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Buying a Condominium? Here’s How to Review the Association

Posted by Jane F. Bolin, Esq. | Sep 11, 2015 | 0 Comments

When deciding where to live, it is more important than ever to read the fine print

When you are looking to purchase a property in a common interest development, you aren't just buying your unit. Instead, you are becoming part of a larger entity that works together to protect and maintain the building, the parking lot, the communal areas, the pool, the gym, etc.

Before you decide to become part of any community development, it's important to determine if that community is the best investment for you. As you review your options, it is essential to navigate through the association's guidelines and determine which potential association is most in line with what you're seeking.

Be sure to ask questions regarding the following items and request and review any associated documentation:

1. Evaluate the financial health of the association

Like any governed organization, the association must keep its operating expenses in line with revenue. If the expenses exceed revenues, this shows that the association might not be well managed and that regular assessments will increase. It is common for regular assessments to increase with the cost of living, but you do not want to be responsible for irregular increases because the association is not keeping costs in line with revenues.

2. Review the demand statement

The demand statement will tell you if there are any unpaid fees or unity violations that still need to be resolved. This piece gives you a bird's eye view on the current state of the relationship between the association and their tenants.

3. Inspect the reserve study

This will tell you how much money is on reserve for any potential long-term repairs. Your fees are meant to cover operating expenses and long-term initiatives such as roofing repairs, repainting the building, etc. The reserve study will tell you how much is saved for such repairs. How much is on reserve will also tell you if the association is able to fund larger, long-term projects or unplanned repairs without going to the tenants to split costs.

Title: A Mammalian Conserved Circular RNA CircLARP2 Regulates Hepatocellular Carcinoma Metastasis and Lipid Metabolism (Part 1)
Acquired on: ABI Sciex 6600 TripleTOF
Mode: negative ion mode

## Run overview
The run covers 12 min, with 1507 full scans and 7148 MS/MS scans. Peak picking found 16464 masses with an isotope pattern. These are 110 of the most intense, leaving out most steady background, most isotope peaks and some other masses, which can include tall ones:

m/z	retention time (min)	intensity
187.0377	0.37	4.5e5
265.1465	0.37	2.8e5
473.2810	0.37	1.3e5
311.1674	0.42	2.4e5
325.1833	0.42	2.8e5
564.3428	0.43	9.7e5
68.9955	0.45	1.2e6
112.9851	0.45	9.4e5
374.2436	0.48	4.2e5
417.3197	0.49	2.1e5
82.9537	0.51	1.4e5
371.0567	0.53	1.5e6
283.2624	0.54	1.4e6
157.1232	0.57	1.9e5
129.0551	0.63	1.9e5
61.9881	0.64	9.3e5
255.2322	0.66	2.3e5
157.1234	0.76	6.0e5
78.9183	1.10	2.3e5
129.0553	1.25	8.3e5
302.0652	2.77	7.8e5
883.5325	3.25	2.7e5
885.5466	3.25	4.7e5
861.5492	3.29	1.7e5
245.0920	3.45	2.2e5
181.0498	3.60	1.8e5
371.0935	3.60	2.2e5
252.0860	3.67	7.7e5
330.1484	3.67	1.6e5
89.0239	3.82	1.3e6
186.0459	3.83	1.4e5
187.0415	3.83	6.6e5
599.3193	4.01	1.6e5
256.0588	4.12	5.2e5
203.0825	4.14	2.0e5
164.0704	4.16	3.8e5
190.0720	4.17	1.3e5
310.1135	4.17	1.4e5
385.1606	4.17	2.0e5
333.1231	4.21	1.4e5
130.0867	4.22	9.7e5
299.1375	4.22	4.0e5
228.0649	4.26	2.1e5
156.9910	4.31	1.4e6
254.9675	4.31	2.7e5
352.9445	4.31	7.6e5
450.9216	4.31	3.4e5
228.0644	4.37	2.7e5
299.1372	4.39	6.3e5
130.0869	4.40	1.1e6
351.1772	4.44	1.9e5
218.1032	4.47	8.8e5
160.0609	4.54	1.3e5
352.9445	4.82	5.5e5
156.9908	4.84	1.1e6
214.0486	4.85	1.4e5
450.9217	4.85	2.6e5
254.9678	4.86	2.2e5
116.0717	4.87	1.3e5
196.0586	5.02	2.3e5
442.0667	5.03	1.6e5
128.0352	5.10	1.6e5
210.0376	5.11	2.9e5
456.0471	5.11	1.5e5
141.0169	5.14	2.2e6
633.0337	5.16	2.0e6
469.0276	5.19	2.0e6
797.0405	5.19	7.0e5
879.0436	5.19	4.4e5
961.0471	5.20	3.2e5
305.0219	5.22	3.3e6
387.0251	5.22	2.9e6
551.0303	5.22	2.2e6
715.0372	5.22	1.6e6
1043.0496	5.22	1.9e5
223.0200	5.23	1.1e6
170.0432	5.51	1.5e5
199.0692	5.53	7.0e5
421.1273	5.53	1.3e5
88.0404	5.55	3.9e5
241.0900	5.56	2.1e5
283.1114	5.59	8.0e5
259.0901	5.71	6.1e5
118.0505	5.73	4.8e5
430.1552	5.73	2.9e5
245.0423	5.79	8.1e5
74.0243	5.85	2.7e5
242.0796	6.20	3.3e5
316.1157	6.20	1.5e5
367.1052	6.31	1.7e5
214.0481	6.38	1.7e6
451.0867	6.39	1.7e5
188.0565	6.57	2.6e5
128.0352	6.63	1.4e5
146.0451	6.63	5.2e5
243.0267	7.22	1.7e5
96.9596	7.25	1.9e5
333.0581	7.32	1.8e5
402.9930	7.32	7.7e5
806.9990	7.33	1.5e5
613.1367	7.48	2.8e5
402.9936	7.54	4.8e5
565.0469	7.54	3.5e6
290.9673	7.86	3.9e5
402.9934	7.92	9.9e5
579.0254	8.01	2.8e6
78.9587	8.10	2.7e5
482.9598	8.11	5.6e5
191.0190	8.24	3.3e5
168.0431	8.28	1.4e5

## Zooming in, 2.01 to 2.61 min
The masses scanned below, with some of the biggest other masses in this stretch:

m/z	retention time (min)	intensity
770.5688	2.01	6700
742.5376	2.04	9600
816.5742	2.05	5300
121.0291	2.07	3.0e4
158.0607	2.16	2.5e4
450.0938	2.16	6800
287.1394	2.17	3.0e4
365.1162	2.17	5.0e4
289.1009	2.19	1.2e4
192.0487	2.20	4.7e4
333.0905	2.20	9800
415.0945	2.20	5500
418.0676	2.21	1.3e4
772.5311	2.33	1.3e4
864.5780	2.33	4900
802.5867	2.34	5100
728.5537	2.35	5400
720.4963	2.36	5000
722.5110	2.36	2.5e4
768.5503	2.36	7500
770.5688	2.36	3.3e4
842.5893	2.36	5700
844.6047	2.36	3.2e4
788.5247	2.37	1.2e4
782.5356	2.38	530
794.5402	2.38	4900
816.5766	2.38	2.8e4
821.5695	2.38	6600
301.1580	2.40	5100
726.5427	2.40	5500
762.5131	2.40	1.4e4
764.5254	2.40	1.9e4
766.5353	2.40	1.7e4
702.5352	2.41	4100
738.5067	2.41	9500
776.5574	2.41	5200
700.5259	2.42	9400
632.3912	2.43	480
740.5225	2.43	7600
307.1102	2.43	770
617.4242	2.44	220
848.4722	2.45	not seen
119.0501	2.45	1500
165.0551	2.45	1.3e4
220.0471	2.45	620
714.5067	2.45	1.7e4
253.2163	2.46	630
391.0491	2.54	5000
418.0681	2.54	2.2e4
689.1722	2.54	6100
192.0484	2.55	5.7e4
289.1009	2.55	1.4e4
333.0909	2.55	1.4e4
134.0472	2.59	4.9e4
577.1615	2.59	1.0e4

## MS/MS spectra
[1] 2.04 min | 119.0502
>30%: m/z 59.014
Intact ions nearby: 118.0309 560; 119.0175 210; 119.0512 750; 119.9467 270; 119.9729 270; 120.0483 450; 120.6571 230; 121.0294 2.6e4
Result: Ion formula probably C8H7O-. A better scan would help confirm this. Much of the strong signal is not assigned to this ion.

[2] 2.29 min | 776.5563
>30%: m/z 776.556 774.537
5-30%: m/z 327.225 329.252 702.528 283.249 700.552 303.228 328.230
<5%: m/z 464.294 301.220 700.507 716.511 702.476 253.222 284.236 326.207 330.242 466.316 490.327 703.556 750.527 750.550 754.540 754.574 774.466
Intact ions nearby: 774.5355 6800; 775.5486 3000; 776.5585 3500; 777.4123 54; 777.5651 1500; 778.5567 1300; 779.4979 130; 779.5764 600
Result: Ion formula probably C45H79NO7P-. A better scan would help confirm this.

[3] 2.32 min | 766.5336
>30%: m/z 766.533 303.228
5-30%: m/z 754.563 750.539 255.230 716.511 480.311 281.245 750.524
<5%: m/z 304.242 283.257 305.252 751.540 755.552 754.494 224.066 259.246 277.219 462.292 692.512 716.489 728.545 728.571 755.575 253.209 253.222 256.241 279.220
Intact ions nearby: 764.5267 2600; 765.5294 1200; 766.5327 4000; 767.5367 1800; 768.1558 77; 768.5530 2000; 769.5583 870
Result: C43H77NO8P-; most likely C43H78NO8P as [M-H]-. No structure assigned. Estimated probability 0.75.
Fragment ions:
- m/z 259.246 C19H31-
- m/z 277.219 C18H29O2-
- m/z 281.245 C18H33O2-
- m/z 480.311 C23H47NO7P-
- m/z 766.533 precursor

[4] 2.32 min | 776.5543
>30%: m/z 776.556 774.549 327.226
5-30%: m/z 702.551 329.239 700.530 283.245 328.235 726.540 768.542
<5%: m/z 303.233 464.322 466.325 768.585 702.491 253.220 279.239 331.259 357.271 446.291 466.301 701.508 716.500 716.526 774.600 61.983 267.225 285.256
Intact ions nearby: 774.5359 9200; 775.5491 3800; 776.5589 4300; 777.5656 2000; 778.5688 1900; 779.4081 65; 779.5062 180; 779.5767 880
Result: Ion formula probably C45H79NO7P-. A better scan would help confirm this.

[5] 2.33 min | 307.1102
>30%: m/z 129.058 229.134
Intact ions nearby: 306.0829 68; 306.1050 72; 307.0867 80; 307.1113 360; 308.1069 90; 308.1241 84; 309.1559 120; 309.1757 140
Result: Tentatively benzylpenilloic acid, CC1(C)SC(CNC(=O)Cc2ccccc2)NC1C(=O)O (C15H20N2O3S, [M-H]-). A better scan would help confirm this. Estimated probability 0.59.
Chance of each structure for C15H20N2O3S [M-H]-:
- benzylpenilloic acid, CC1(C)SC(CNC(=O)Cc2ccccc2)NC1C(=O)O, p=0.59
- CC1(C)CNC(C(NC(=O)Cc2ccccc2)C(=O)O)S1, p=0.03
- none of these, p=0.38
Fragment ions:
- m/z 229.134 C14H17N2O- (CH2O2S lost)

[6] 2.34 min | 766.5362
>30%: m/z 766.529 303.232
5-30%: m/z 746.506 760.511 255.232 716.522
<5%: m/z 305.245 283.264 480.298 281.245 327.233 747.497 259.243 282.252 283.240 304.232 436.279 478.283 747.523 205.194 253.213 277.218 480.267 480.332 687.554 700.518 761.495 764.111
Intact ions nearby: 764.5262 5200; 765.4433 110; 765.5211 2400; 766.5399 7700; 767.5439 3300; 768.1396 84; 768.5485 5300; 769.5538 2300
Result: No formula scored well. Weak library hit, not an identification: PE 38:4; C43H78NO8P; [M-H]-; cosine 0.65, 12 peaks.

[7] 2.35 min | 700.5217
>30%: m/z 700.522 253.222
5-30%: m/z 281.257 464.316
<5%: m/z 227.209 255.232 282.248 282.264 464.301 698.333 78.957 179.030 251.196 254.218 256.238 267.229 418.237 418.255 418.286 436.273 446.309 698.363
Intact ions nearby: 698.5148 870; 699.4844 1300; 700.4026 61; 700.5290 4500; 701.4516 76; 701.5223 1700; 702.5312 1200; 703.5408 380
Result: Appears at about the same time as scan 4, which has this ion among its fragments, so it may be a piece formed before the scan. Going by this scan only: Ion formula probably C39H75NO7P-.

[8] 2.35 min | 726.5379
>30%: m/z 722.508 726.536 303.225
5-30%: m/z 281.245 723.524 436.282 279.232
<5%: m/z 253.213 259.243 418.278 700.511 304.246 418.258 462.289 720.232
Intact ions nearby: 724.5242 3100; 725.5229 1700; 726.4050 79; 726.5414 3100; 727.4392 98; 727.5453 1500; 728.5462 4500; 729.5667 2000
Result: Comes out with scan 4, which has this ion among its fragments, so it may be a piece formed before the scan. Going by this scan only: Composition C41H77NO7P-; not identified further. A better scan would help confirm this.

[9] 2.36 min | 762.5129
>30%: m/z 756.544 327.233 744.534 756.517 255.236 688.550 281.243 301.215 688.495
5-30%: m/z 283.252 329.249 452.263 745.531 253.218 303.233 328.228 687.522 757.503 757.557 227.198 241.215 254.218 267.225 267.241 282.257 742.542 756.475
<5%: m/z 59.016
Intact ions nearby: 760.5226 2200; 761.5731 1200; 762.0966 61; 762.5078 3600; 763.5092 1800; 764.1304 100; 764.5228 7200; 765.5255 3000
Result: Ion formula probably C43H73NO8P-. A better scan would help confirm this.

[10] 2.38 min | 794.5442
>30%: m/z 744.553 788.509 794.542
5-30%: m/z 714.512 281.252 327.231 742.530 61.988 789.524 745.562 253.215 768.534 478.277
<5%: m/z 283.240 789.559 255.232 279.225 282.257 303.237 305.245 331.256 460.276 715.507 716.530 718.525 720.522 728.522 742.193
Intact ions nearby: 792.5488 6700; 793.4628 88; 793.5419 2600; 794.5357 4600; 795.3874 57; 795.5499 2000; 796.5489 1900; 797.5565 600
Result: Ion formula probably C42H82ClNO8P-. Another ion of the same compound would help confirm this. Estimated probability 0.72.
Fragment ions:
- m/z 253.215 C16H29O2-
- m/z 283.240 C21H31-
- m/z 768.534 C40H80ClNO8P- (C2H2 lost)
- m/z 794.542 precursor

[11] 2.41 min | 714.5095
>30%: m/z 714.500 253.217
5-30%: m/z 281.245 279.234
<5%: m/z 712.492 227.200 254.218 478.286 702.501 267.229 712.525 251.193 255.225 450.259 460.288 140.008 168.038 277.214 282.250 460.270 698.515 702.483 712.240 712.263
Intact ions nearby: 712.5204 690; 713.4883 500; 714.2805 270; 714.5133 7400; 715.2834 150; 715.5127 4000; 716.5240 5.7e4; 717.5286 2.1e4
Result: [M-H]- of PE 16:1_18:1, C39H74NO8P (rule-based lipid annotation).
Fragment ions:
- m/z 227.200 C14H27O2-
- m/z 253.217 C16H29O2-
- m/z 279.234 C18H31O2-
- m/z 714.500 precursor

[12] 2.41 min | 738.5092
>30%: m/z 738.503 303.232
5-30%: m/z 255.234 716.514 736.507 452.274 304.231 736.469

4. Read the insurance master policy

This binder of information will tell you exactly what the association's insurance covers. We recommend you have your insurance agent review this information to determine what isn't covered in case you need to get proper coverage yourself. The association should have a proper amount of property and liability insurance.

5. Conditions, Covenants and Restrictions (CC&R) or The Rules of Regulation

These rules should include board meeting minutes and newsletters, alerting you to any special unit or building issues. It is important to review the information relating to short-term rentals, pet restrictions, building construction quality and the rules you will need to abide by when living in the development.

Other things to look for are whether you're able to operate a home business, rent out your unit and what the smoking restrictions are within your unit as well as in common areas. You should also be mindful of how often the Board of Directors meets and how you can get a copy of the minutes.

If you don't have the time to personally review these documents in depth, you should consider hiring an attorney, CPA or industry professional to review the documents for you. There will be several different guidelines you will need to review and compare, which can be incredibly overwhelming and time consuming. Take the stress out of the equation and let PeytonBolin help you come to a decision that makes the most sense for you.

About the Author

Jane F. Bolin, Esq.

Founding Member, Managing Partner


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